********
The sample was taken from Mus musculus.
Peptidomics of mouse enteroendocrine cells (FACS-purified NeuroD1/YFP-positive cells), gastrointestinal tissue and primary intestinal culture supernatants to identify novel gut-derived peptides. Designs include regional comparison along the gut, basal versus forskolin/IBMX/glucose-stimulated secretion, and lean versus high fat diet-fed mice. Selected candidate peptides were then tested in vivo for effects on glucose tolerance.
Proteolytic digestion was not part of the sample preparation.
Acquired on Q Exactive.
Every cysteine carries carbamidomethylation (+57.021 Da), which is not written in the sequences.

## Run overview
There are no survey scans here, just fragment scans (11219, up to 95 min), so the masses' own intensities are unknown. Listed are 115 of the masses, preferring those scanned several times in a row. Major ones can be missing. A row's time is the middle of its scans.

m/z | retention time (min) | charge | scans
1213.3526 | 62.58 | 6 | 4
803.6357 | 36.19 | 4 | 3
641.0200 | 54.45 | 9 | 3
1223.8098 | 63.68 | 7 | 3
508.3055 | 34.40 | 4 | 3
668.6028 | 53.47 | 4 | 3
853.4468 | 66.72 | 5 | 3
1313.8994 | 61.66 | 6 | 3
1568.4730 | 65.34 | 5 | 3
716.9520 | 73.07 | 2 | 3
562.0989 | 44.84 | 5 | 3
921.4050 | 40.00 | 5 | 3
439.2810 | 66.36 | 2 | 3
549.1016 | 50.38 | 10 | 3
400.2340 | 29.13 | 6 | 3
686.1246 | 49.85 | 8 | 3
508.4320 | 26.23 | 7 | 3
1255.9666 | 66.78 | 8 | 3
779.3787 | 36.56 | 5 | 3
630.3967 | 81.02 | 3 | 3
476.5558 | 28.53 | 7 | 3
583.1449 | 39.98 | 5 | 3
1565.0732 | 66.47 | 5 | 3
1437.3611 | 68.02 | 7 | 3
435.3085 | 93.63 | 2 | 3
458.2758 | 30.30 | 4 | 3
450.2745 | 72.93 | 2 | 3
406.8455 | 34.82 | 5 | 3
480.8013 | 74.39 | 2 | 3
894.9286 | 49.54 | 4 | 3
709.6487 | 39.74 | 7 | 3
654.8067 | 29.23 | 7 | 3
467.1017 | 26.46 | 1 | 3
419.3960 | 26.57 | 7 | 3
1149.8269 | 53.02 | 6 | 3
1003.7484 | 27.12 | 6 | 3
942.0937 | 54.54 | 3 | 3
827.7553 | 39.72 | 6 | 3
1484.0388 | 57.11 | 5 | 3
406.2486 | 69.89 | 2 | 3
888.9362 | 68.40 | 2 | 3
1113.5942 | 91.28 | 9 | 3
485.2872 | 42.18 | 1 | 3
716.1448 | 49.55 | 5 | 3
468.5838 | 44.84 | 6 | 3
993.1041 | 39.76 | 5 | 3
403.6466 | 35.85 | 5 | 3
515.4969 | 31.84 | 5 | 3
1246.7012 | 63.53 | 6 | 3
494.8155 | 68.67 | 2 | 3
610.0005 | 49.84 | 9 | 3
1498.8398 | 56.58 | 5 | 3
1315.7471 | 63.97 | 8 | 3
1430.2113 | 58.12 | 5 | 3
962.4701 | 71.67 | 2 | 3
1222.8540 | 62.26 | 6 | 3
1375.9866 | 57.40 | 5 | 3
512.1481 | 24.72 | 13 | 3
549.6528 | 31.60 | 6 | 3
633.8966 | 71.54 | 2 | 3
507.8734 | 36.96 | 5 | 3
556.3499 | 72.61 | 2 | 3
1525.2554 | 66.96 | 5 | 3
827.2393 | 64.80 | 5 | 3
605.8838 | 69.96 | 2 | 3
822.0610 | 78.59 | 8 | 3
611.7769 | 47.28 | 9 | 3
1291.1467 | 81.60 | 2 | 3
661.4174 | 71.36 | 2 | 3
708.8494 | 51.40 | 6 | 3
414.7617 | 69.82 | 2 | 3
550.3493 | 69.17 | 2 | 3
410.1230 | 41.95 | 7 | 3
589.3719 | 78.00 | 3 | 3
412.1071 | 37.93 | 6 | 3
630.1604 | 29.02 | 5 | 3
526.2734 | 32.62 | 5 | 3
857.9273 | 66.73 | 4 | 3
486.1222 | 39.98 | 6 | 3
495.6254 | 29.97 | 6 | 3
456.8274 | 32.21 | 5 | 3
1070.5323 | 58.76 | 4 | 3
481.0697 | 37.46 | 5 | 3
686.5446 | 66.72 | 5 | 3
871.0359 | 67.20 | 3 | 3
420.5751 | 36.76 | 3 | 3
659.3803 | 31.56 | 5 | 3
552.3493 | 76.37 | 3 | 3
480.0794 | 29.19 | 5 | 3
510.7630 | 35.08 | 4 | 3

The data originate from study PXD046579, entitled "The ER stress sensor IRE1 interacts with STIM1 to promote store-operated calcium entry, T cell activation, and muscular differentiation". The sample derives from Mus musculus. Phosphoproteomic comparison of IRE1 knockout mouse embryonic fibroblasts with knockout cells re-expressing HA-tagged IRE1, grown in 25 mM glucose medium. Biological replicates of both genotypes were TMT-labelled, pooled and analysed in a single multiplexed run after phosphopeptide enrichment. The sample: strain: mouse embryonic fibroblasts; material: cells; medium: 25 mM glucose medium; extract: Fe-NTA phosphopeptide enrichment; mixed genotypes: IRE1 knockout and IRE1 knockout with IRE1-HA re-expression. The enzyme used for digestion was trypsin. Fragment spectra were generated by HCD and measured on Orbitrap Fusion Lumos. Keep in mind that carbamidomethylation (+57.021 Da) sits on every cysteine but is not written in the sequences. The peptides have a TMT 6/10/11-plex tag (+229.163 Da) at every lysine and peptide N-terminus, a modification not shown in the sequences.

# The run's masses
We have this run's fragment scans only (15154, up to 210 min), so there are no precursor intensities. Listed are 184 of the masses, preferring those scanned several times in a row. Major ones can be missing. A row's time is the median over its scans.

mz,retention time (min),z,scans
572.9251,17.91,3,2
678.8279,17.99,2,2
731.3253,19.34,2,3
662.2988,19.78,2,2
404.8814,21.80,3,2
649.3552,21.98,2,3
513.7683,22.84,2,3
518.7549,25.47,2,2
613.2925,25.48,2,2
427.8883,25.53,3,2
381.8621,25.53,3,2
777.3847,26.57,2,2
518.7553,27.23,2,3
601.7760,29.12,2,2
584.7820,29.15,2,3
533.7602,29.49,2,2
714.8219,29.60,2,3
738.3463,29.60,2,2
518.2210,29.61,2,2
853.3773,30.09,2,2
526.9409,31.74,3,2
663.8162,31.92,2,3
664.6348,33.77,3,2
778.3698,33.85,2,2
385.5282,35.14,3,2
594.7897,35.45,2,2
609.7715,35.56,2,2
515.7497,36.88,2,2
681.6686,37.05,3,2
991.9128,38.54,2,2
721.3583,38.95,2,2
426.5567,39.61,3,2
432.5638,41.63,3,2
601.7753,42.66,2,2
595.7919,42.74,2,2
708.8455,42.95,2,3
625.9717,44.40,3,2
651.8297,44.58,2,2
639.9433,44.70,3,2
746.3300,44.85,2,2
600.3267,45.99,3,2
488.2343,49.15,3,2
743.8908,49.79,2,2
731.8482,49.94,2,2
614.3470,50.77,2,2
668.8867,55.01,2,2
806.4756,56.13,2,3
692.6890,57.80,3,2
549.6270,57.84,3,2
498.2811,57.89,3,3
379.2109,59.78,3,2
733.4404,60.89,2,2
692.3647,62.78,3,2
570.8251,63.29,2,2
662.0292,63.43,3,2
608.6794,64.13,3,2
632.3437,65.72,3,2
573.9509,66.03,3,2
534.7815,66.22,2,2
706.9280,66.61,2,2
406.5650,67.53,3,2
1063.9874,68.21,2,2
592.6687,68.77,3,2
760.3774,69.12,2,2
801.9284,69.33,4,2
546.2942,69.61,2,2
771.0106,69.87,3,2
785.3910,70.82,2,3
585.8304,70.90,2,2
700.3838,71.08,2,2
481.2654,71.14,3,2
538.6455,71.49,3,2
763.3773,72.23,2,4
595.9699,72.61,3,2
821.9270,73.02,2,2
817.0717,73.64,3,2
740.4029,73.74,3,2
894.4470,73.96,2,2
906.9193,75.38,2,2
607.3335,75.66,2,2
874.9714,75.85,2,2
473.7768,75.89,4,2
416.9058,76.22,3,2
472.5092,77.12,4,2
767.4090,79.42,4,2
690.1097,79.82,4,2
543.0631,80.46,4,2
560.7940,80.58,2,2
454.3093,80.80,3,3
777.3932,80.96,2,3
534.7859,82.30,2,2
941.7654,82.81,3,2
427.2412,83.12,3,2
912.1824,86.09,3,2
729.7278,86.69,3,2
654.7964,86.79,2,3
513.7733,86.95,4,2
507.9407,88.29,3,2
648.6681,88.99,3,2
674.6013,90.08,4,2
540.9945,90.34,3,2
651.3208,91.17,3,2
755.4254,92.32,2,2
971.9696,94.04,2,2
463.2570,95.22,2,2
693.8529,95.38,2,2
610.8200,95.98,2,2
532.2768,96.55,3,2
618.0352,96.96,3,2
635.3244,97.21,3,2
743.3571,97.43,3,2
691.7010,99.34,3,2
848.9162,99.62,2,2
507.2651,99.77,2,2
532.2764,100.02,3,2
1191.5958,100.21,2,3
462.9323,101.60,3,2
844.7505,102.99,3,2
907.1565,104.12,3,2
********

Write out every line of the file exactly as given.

The sample was taken from Mus musculus.
Peptidomics of mouse enteroendocrine cells (FACS-purified NeuroD1/YFP-positive cells), gastrointestinal tissue and primary intestinal culture supernatants to identify novel gut-derived peptides. Designs include regional comparison along the gut, basal versus forskolin/IBMX/glucose-stimulated secretion, and lean versus high fat diet-fed mice. Selected candidate peptides were then tested in vivo for effects on glucose tolerance.
Proteolytic digestion was not part of the sample preparation.
Acquired on Q Exactive.
Every cysteine carries carbamidomethylation (+57.021 Da), which is not written in the sequences.

## Run overview
There are no survey scans here, just fragment scans (11219, up to 95 min), so the masses' own intensities are unknown. Listed are 115 of the masses, preferring those scanned several times in a row. Major ones can be missing. A row's time is the middle of its scans.

m/z | retention time (min) | charge | scans
1213.3526 | 62.58 | 6 | 4
803.6357 | 36.19 | 4 | 3
641.0200 | 54.45 | 9 | 3
1223.8098 | 63.68 | 7 | 3
508.3055 | 34.40 | 4 | 3
668.6028 | 53.47 | 4 | 3
853.4468 | 66.72 | 5 | 3
1313.8994 | 61.66 | 6 | 3
1568.4730 | 65.34 | 5 | 3
716.9520 | 73.07 | 2 | 3
562.0989 | 44.84 | 5 | 3
921.4050 | 40.00 | 5 | 3
439.2810 | 66.36 | 2 | 3
549.1016 | 50.38 | 10 | 3
400.2340 | 29.13 | 6 | 3
686.1246 | 49.85 | 8 | 3
508.4320 | 26.23 | 7 | 3
1255.9666 | 66.78 | 8 | 3
779.3787 | 36.56 | 5 | 3
630.3967 | 81.02 | 3 | 3
476.5558 | 28.53 | 7 | 3
583.1449 | 39.98 | 5 | 3
1565.0732 | 66.47 | 5 | 3
1437.3611 | 68.02 | 7 | 3
435.3085 | 93.63 | 2 | 3
458.2758 | 30.30 | 4 | 3
450.2745 | 72.93 | 2 | 3
406.8455 | 34.82 | 5 | 3
480.8013 | 74.39 | 2 | 3
894.9286 | 49.54 | 4 | 3
709.6487 | 39.74 | 7 | 3
654.8067 | 29.23 | 7 | 3
467.1017 | 26.46 | 1 | 3
419.3960 | 26.57 | 7 | 3
1149.8269 | 53.02 | 6 | 3
1003.7484 | 27.12 | 6 | 3
942.0937 | 54.54 | 3 | 3
827.7553 | 39.72 | 6 | 3
1484.0388 | 57.11 | 5 | 3
406.2486 | 69.89 | 2 | 3
888.9362 | 68.40 | 2 | 3
1113.5942 | 91.28 | 9 | 3
485.2872 | 42.18 | 1 | 3
716.1448 | 49.55 | 5 | 3
468.5838 | 44.84 | 6 | 3
993.1041 | 39.76 | 5 | 3
403.6466 | 35.85 | 5 | 3
515.4969 | 31.84 | 5 | 3
1246.7012 | 63.53 | 6 | 3
494.8155 | 68.67 | 2 | 3
610.0005 | 49.84 | 9 | 3
1498.8398 | 56.58 | 5 | 3
1315.7471 | 63.97 | 8 | 3
1430.2113 | 58.12 | 5 | 3
962.4701 | 71.67 | 2 | 3
1222.8540 | 62.26 | 6 | 3
1375.9866 | 57.40 | 5 | 3
512.1481 | 24.72 | 13 | 3
549.6528 | 31.60 | 6 | 3
633.8966 | 71.54 | 2 | 3
507.8734 | 36.96 | 5 | 3
556.3499 | 72.61 | 2 | 3
1525.2554 | 66.96 | 5 | 3
827.2393 | 64.80 | 5 | 3
605.8838 | 69.96 | 2 | 3
822.0610 | 78.59 | 8 | 3
611.7769 | 47.28 | 9 | 3
1291.1467 | 81.60 | 2 | 3
661.4174 | 71.36 | 2 | 3
708.8494 | 51.40 | 6 | 3
414.7617 | 69.82 | 2 | 3
550.3493 | 69.17 | 2 | 3
410.1230 | 41.95 | 7 | 3
589.3719 | 78.00 | 3 | 3
412.1071 | 37.93 | 6 | 3
630.1604 | 29.02 | 5 | 3
526.2734 | 32.62 | 5 | 3
857.9273 | 66.73 | 4 | 3
486.1222 | 39.98 | 6 | 3
495.6254 | 29.97 | 6 | 3
456.8274 | 32.21 | 5 | 3
1070.5323 | 58.76 | 4 | 3
481.0697 | 37.46 | 5 | 3
686.5446 | 66.72 | 5 | 3
871.0359 | 67.20 | 3 | 3
420.5751 | 36.76 | 3 | 3
659.3803 | 31.56 | 5 | 3
552.3493 | 76.37 | 3 | 3
480.0794 | 29.19 | 5 | 3
510.7630 | 35.08 | 4 | 3

The data originate from study PXD046579, entitled "The ER stress sensor IRE1 interacts with STIM1 to promote store-operated calcium entry, T cell activation, and muscular differentiation". The sample derives from Mus musculus. Phosphoproteomic comparison of IRE1 knockout mouse embryonic fibroblasts with knockout cells re-expressing HA-tagged IRE1, grown in 25 mM glucose medium. Biological replicates of both genotypes were TMT-labelled, pooled and analysed in a single multiplexed run after phosphopeptide enrichment. The sample: strain: mouse embryonic fibroblasts; material: cells; medium: 25 mM glucose medium; extract: Fe-NTA phosphopeptide enrichment; mixed genotypes: IRE1 knockout and IRE1 knockout with IRE1-HA re-expression. The enzyme used for digestion was trypsin. Fragment spectra were generated by HCD and measured on Orbitrap Fusion Lumos. Keep in mind that carbamidomethylation (+57.021 Da) sits on every cysteine but is not written in the sequences. The peptides have a TMT 6/10/11-plex tag (+229.163 Da) at every lysine and peptide N-terminus, a modification not shown in the sequences.

# The run's masses
We have this run's fragment scans only (15154, up to 210 min), so there are no precursor intensities. Listed are 184 of the masses, preferring those scanned several times in a row. Major ones can be missing. A row's time is the median over its scans.

mz,retention time (min),z,scans
572.9251,17.91,3,2
678.8279,17.99,2,2
731.3253,19.34,2,3
662.2988,19.78,2,2
404.8814,21.80,3,2
649.3552,21.98,2,3
513.7683,22.84,2,3
518.7549,25.47,2,2
613.2925,25.48,2,2
427.8883,25.53,3,2
381.8621,25.53,3,2
777.3847,26.57,2,2
518.7553,27.23,2,3
601.7760,29.12,2,2
584.7820,29.15,2,3
533.7602,29.49,2,2
714.8219,29.60,2,3
738.3463,29.60,2,2
518.2210,29.61,2,2
853.3773,30.09,2,2
526.9409,31.74,3,2
663.8162,31.92,2,3
664.6348,33.77,3,2
778.3698,33.85,2,2
385.5282,35.14,3,2
594.7897,35.45,2,2
609.7715,35.56,2,2
515.7497,36.88,2,2
681.6686,37.05,3,2
991.9128,38.54,2,2
721.3583,38.95,2,2
426.5567,39.61,3,2
432.5638,41.63,3,2
601.7753,42.66,2,2
595.7919,42.74,2,2
708.8455,42.95,2,3
625.9717,44.40,3,2
651.8297,44.58,2,2
639.9433,44.70,3,2
746.3300,44.85,2,2
600.3267,45.99,3,2
488.2343,49.15,3,2
743.8908,49.79,2,2
731.8482,49.94,2,2
614.3470,50.77,2,2
668.8867,55.01,2,2
806.4756,56.13,2,3
692.6890,57.80,3,2
549.6270,57.84,3,2
498.2811,57.89,3,3
379.2109,59.78,3,2
733.4404,60.89,2,2
692.3647,62.78,3,2
570.8251,63.29,2,2
662.0292,63.43,3,2
608.6794,64.13,3,2
632.3437,65.72,3,2
573.9509,66.03,3,2
534.7815,66.22,2,2
706.9280,66.61,2,2
406.5650,67.53,3,2
1063.9874,68.21,2,2
592.6687,68.77,3,2
760.3774,69.12,2,2
801.9284,69.33,4,2
546.2942,69.61,2,2
771.0106,69.87,3,2
785.3910,70.82,2,3
585.8304,70.90,2,2
700.3838,71.08,2,2
481.2654,71.14,3,2
538.6455,71.49,3,2
763.3773,72.23,2,4
595.9699,72.61,3,2
821.9270,73.02,2,2
817.0717,73.64,3,2
740.4029,73.74,3,2
894.4470,73.96,2,2
906.9193,75.38,2,2
607.3335,75.66,2,2
874.9714,75.85,2,2
473.7768,75.89,4,2
416.9058,76.22,3,2
472.5092,77.12,4,2
767.4090,79.42,4,2
690.1097,79.82,4,2
543.0631,80.46,4,2
560.7940,80.58,2,2
454.3093,80.80,3,3
777.3932,80.96,2,3
534.7859,82.30,2,2
941.7654,82.81,3,2
427.2412,83.12,3,2
912.1824,86.09,3,2
729.7278,86.69,3,2
654.7964,86.79,2,3
513.7733,86.95,4,2
507.9407,88.29,3,2
648.6681,88.99,3,2
674.6013,90.08,4,2
540.9945,90.34,3,2
651.3208,91.17,3,2
755.4254,92.32,2,2
971.9696,94.04,2,2
463.2570,95.22,2,2
693.8529,95.38,2,2
610.8200,95.98,2,2
532.2768,96.55,3,2
618.0352,96.96,3,2
635.3244,97.21,3,2
743.3571,97.43,3,2
691.7010,99.34,3,2
848.9162,99.62,2,2
507.2651,99.77,2,2
532.2764,100.02,3,2
1191.5958,100.21,2,3
462.9323,101.60,3,2
844.7505,102.99,3,2
907.1565,104.12,3,2